Sometimes problems occur in utero with the way the bladder forms. Bladder exstrophy is a congenital birth defect that is the malformation of the bladder and urethra, in which the bladder is turned "inside out” and the lower portion of the bladder fails to form correctly.

The skin, muscle, and pelvic bones at the lower part of the belly are not joined. Instead of forming into its normal round shape, the bladder instead is flattened and exposed outside the body. The urethra and genitalia are not formed completely, and the anus and vagina appear anteriorly displaced.

This condition is rare and on average, it occurs in about 1 out of every 50,000 births. It is slightly more common in males than females by 2 to 1. Family history plays a role. Children born to a parent with bladder exstrophy have about a 1 in 70 chance of having it. If a family has one child with this condition, they have a 1 in 100 chance of having another child with it.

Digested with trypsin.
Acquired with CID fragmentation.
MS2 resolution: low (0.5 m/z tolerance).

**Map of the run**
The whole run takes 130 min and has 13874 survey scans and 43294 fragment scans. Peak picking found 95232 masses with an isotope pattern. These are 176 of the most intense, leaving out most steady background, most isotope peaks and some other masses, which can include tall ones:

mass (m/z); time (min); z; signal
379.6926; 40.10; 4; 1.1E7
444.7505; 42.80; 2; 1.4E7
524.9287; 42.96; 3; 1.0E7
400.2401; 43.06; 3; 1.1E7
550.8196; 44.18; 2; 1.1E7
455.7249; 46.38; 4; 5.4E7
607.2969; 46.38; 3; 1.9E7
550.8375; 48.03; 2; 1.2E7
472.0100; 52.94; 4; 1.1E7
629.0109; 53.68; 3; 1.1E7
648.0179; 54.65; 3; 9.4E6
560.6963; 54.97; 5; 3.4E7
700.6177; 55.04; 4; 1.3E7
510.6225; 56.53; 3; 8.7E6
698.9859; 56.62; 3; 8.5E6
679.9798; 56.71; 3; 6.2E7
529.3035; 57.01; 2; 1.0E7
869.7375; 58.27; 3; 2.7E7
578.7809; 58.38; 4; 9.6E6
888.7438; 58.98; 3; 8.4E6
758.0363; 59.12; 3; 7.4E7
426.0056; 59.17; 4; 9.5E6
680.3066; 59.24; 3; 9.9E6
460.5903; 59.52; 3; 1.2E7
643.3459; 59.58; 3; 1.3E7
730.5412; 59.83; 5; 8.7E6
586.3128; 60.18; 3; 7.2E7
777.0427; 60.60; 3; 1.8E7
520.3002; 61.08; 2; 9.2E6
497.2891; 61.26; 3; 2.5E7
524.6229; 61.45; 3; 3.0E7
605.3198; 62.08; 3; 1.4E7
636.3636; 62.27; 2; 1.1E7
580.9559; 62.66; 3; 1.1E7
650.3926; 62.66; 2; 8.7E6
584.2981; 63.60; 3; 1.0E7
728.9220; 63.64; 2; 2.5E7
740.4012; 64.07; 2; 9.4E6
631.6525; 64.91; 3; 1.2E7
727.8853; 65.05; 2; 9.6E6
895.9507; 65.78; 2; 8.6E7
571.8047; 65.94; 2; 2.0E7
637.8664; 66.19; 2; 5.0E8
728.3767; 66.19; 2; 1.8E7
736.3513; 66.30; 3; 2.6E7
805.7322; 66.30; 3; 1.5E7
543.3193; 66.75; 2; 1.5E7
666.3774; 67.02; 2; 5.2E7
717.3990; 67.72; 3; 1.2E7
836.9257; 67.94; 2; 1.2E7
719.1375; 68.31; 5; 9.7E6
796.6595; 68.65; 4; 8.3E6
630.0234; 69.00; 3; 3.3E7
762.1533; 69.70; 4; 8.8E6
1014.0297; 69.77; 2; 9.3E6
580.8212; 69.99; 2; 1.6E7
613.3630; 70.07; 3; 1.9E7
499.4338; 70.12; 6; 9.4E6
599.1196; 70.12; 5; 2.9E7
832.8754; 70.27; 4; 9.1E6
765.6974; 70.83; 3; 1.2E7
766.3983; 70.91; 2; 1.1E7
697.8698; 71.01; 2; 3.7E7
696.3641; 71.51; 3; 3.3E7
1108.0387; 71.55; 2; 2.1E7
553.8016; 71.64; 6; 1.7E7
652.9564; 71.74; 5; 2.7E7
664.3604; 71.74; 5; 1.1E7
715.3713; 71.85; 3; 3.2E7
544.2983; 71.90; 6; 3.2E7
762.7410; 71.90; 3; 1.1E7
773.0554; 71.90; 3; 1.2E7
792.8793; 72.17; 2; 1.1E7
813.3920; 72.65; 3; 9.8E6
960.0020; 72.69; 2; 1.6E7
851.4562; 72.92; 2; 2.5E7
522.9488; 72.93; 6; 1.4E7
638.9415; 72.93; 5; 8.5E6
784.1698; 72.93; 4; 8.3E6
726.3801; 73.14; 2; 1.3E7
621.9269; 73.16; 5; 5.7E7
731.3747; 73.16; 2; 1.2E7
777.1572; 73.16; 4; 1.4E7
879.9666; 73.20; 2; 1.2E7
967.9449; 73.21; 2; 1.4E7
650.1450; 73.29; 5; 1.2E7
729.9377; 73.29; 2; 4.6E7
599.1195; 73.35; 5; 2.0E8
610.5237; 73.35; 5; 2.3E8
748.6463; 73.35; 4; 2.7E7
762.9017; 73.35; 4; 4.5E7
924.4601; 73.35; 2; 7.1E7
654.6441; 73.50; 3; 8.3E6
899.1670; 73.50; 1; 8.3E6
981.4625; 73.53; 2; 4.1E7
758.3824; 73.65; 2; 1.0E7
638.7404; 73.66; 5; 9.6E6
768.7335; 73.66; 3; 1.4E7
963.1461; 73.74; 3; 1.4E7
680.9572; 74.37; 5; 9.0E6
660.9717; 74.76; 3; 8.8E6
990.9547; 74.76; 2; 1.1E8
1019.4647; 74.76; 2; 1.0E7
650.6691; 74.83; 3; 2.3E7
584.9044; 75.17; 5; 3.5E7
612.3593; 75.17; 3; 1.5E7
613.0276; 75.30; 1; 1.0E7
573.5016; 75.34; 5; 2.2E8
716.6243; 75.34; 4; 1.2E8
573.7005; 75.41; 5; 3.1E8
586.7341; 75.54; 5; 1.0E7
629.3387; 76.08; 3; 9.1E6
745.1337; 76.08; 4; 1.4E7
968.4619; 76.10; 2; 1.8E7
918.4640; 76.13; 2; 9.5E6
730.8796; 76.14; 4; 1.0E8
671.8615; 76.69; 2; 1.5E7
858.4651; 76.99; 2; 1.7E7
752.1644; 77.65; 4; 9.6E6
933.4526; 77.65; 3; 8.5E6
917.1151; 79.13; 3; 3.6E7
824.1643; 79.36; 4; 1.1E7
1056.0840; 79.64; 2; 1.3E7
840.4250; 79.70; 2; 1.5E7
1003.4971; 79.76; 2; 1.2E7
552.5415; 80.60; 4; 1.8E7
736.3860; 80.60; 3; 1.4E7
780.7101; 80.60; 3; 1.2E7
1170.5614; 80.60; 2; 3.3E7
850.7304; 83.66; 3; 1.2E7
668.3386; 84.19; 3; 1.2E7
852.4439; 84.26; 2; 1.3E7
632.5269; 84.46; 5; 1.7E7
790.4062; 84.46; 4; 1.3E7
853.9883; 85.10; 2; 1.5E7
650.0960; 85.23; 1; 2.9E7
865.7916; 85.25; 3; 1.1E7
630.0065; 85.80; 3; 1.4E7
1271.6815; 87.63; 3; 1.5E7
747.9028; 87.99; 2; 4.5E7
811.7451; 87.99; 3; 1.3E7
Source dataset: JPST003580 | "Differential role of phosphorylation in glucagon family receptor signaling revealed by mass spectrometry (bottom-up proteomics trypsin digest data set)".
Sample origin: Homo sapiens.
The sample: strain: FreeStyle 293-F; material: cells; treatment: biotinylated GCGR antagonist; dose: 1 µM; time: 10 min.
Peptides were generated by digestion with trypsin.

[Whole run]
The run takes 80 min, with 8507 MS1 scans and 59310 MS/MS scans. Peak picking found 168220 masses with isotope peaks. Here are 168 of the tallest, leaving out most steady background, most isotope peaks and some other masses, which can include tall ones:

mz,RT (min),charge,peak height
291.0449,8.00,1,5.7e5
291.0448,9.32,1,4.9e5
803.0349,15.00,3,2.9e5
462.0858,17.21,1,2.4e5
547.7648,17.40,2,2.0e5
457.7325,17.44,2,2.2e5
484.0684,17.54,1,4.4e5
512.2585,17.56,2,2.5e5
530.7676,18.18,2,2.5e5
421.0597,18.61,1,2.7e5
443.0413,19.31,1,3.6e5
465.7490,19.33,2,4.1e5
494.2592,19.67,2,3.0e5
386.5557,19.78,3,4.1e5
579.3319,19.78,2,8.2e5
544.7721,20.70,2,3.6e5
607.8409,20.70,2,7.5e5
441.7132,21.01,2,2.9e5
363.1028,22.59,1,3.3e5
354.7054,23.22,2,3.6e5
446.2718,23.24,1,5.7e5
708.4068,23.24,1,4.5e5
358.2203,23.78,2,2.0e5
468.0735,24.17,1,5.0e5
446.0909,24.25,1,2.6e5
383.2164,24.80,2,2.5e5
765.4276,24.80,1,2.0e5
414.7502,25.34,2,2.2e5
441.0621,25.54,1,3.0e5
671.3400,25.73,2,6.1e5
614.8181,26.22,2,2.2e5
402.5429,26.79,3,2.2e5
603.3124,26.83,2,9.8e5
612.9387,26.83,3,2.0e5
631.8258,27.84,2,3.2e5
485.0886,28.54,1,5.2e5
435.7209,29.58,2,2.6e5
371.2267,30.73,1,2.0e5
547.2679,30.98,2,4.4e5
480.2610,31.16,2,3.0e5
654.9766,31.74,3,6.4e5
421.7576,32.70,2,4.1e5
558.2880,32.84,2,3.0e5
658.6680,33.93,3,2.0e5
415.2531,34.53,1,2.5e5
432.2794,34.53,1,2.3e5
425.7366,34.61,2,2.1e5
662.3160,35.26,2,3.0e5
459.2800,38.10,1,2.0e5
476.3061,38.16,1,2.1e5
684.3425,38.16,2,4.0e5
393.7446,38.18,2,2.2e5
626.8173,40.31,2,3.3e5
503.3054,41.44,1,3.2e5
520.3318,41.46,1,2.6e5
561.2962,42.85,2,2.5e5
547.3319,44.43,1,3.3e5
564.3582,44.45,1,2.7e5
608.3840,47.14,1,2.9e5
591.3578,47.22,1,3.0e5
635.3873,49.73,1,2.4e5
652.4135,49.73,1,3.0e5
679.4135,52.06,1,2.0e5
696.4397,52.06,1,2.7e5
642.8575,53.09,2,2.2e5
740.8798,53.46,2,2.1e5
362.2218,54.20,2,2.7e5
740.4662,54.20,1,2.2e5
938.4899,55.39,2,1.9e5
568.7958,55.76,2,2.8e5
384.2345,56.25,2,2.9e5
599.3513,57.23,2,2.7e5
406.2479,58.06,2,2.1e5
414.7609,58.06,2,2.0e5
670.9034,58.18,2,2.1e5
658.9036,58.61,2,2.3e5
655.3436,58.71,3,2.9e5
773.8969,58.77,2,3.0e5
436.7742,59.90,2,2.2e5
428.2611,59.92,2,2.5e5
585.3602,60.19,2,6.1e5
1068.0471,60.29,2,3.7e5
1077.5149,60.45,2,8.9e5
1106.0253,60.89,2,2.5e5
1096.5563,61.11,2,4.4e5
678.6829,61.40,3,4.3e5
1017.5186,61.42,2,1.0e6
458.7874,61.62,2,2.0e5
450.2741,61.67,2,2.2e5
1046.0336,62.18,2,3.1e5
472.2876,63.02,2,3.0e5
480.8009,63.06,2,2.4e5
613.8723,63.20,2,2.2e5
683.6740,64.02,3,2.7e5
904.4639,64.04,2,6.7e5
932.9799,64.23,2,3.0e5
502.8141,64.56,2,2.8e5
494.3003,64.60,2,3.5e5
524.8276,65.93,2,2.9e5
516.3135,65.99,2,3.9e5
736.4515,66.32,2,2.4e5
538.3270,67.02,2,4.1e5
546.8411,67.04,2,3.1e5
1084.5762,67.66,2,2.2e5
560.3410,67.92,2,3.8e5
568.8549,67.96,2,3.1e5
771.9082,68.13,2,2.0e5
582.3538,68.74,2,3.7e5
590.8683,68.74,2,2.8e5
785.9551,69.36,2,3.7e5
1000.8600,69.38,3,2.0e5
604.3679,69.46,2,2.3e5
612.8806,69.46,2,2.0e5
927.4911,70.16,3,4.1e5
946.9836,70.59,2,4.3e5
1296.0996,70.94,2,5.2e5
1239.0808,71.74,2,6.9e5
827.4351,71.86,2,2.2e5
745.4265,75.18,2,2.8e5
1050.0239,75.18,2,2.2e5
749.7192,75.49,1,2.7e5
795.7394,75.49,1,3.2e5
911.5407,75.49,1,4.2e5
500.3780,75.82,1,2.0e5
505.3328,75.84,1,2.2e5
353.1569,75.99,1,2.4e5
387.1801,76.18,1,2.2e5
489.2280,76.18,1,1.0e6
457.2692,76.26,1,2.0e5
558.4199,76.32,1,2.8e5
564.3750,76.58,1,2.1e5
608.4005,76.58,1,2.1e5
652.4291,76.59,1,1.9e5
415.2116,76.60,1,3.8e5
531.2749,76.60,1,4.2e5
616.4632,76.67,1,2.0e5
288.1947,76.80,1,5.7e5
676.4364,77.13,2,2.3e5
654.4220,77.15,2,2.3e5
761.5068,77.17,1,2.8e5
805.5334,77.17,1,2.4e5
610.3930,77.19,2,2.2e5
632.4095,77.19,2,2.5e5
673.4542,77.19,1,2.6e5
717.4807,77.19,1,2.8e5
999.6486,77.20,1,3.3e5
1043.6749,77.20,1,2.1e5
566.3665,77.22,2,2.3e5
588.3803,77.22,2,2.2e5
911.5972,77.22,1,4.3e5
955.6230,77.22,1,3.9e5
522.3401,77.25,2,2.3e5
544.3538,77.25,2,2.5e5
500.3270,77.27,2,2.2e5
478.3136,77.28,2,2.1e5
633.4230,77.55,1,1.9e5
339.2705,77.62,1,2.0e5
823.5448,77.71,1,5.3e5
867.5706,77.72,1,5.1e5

It is unknown what causes bladder exstrophy. The problem occurs somewhere between four and 10 weeks of pregnancy when various organs, tissues and muscles begin to form layers that separate, divide and fold.

Bladder Exstrophy Treatment

Each case is different and your doctor will decide which surgery and treatment plan is best for your child. Bladder exstrophy requires surgical repair usually involving staged "reconstruction." The primary goals for reconstruction are closure of the bladder and urethra, closure of the abdominal wall, preservation of kidney and sexual function, improved appearance of genitalia, and urinary continence. There are usually three stages of reconstruction.

  • 1st Stage - Closure of bladder and abdomen (24-48 hours of life)
  • 2nd Stage - Epispadius repair (2-3 years old)
  • 3rd Stage - Achieve urinary continence (4-5 years old)

Other procedures your child may require are bladder augmentation, reimplantation of ureters or mitrofanoff stoma.

Will Bladder Exstrophy Affect My Child's Health and Development?

In the majority of cases the children are healthy with normal intelligence and normal physical and social development. The child may have a waddling gait which will become less obvious as he/she gets older. Extra care will be needed for urinary control.